There’s no learning without mistakes. And I’ve done the following (as well as seen the following done) too many times to count. Luckily, there’s this thing called the “Internet” and this medium called an “article” that lets us point at and talk about mistakes behind their backs, in the hopes that by bullying them into the spotlight, they’ll have a harder time slinking around, wasting our time, and steering us toward no-good solutions.
There are two main reasons why design explorations become over-constrained:
Time: Few things are more tempting to a product team than the promise of bringing about a positive change quickly. Between making a smaller product change and getting a small positive result out the door in three months, or making a larger product change and getting a bigger positive result out the door in six months, most teams I’ve seen pick the former, which necessarily constrains the exploration that designers will do. It takes Yoda-like patience to pick the latter. What can you design and build in three months? Small, iterative improvements. Which—don’t get me wrong—can be very positive up to a certain point (and is almost certainly the right thing to do if you’re happy with your product and just looking to grow it). But if you want people to behave or think in a substantially different way, you probably need to alter the model of how your product works. Always looking for the quick win isn’t going to lead to the kind of broad, creative design exploration that yields truly innovative solutions.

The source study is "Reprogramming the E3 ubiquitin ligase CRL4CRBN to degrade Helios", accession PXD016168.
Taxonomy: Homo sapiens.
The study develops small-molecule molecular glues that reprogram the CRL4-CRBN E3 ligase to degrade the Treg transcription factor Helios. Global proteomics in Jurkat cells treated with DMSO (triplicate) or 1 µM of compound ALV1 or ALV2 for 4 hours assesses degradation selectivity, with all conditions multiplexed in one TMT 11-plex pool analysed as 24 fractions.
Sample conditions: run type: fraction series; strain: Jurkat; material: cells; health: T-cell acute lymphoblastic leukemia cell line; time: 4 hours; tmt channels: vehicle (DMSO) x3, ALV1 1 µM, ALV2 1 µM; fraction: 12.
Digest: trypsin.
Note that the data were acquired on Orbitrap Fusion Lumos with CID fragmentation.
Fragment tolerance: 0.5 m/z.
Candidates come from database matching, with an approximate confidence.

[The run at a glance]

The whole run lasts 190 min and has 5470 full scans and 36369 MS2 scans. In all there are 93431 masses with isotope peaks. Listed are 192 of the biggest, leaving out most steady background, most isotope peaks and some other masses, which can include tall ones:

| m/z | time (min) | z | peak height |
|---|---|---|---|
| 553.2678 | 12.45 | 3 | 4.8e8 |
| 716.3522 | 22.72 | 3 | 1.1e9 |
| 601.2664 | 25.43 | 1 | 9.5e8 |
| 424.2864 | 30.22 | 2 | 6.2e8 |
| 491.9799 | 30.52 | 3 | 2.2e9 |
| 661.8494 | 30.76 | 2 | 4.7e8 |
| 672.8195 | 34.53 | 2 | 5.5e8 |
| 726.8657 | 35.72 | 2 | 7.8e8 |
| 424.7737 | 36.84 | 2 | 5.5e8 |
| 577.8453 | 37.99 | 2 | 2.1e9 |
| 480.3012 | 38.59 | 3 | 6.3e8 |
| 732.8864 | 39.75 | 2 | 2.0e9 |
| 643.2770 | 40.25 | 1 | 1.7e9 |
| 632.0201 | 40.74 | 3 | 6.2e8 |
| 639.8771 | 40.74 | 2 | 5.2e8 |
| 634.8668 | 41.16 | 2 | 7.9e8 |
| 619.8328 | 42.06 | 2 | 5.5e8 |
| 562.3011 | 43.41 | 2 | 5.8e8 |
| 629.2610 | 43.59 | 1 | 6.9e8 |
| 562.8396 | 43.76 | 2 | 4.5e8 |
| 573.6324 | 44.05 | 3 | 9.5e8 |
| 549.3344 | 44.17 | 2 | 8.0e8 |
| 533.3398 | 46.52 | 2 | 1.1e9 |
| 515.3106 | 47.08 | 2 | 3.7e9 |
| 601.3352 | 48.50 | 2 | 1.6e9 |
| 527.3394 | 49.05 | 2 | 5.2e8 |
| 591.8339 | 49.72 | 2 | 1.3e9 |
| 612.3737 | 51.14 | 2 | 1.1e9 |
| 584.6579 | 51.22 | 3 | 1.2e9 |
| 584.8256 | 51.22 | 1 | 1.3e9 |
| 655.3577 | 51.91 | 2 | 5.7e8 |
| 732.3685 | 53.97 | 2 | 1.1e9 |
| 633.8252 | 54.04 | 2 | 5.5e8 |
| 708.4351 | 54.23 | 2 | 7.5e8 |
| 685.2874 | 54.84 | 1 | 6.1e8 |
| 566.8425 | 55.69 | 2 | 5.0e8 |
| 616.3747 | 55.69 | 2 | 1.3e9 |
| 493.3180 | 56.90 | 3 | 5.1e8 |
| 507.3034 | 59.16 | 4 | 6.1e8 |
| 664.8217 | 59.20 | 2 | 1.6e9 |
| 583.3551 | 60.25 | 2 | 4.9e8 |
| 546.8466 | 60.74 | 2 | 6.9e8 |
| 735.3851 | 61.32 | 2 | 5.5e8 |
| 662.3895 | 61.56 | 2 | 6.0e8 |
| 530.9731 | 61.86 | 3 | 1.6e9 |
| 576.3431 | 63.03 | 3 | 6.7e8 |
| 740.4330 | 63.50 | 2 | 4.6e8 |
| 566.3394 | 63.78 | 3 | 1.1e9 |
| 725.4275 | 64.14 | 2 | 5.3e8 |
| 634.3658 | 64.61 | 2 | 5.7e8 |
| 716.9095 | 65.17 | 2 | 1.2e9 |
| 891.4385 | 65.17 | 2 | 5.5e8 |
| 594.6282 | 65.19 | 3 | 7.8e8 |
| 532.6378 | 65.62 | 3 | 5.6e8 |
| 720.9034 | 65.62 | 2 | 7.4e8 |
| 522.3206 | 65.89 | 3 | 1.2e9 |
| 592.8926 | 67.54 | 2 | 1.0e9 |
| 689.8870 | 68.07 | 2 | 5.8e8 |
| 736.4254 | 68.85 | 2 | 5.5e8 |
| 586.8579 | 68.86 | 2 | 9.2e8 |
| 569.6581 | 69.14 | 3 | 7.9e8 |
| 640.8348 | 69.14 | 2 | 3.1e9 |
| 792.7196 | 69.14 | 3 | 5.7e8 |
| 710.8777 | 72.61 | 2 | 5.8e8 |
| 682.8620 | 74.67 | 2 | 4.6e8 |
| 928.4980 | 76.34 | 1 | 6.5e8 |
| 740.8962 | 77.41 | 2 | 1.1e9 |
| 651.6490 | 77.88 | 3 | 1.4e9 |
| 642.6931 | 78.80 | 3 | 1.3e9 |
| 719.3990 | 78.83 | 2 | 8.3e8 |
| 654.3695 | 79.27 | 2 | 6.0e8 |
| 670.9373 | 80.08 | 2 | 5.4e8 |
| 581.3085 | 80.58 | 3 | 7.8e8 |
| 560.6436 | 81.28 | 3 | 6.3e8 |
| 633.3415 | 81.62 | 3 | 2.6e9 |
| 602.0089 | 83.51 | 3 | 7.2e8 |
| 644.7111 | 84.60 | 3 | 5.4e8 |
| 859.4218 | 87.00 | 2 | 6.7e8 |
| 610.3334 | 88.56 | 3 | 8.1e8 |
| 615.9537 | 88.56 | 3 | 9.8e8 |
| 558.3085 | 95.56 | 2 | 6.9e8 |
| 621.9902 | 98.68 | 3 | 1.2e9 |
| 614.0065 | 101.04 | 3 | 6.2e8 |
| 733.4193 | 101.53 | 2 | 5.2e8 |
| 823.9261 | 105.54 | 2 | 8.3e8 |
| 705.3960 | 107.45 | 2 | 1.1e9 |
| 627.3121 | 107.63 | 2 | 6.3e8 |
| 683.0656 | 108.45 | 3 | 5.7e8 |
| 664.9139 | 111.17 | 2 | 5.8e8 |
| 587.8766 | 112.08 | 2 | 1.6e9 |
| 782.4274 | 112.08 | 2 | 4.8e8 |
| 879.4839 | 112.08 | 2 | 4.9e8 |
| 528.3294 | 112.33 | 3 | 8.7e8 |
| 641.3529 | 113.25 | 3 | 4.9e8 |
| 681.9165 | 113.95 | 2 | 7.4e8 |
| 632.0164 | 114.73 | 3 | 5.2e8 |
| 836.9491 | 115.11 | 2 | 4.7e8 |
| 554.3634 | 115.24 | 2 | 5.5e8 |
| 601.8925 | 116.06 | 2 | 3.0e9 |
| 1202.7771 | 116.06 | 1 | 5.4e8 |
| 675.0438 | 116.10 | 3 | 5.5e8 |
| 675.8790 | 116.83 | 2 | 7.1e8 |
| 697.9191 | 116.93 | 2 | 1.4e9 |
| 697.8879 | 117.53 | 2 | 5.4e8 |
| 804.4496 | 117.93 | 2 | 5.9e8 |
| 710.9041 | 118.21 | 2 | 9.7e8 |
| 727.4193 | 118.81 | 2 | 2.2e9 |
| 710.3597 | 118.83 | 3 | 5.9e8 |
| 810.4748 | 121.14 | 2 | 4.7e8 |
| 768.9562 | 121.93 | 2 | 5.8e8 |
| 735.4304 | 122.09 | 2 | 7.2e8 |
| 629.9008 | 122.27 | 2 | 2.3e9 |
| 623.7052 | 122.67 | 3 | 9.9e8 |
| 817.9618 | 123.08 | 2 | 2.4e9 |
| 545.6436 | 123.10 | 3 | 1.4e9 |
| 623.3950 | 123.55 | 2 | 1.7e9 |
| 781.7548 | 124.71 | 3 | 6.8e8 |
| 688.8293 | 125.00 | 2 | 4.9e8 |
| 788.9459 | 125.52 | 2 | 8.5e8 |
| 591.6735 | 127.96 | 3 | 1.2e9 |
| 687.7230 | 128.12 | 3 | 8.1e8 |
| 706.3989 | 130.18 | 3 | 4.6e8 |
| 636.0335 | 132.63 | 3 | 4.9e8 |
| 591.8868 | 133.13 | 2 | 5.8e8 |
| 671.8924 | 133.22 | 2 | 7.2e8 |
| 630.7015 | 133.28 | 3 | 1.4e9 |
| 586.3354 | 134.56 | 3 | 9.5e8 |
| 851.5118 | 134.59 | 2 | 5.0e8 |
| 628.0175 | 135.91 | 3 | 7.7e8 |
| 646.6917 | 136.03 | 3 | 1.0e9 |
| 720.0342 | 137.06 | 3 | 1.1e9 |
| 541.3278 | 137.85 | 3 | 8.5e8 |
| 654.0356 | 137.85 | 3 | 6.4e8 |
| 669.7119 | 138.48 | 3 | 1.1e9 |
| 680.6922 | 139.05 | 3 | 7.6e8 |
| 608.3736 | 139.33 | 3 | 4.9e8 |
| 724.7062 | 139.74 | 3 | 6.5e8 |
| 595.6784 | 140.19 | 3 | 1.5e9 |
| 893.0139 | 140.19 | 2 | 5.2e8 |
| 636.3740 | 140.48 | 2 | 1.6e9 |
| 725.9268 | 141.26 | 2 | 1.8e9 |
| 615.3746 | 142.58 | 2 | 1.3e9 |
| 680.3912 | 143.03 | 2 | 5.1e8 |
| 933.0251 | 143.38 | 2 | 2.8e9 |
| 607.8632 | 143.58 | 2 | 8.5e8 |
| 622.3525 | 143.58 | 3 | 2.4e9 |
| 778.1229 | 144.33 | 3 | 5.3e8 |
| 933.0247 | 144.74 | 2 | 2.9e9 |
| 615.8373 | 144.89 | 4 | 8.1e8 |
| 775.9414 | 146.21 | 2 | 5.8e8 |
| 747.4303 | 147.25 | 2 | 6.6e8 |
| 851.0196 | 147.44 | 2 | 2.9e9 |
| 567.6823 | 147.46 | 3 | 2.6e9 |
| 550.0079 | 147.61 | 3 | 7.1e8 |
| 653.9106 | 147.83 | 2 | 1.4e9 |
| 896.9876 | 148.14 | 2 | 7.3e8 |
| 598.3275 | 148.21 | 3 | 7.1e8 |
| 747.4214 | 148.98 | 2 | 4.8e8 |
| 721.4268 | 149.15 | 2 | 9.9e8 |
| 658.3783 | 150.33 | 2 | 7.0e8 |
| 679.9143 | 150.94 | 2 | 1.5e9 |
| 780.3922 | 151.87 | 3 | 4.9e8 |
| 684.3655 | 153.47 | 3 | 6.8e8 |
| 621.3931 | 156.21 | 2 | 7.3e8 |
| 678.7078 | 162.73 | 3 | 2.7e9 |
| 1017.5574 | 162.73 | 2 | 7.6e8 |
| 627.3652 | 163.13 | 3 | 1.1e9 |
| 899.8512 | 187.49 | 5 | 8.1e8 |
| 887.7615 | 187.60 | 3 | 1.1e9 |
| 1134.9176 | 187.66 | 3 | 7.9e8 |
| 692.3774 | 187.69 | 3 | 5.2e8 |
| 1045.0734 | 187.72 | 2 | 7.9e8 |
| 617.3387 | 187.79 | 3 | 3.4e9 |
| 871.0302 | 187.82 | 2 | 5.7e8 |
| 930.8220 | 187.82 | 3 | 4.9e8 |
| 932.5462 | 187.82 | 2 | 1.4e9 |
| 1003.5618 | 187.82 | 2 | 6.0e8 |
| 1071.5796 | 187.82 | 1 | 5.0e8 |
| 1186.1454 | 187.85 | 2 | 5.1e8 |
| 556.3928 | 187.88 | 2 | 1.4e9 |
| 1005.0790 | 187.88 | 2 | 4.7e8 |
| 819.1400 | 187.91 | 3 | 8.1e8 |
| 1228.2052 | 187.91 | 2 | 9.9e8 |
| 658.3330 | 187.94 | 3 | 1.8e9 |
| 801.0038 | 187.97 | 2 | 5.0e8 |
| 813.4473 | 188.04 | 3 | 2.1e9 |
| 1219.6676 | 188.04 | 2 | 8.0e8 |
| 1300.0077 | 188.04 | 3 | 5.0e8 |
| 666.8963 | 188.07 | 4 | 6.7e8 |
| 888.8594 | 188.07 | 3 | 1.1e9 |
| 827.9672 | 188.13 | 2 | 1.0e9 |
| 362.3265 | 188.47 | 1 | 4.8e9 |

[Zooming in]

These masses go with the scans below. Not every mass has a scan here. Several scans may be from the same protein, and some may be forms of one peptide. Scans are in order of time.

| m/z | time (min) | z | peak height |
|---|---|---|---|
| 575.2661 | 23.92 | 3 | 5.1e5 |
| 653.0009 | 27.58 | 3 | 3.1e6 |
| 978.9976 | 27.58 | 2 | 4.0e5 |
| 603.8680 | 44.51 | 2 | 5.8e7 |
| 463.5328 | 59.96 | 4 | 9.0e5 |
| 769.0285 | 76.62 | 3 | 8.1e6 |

Risk: If you’ve got a reasonable thing going, you probably don’t want to upend it. You might wind up with something less effective than what you have now. And even if you do end up with something better, your users might hate it. There’s a huge tax in changing or introducing new things. Often, this fear of risk means people are afraid to even raise the idea of exploring bold new design directions. Resist this temptation. Have the conversation: Is the risk-to-reward tradeoff worth it to explore broader systems or model changes? The answer might be “no” most of the time, but it should be “yes” more frequently than it is now, when this conversation happens all too rarely.
This is a classic design mistake: you start off exploring a big, ambiguous problem. You have a cool concept in your head. You sketch it out. Looks sweet! Excitement builds! You start working on a high-fidelity mock or prototype. So sick! The design questions start piling up. Should you go with black or white as the background? Maybe the buttons should be round. Oh! This would be a great use case for that new nav idea you’ve been thinking about! Before you know it, 80% of the design time has been on refining one idea instead of exploring multiple ideas.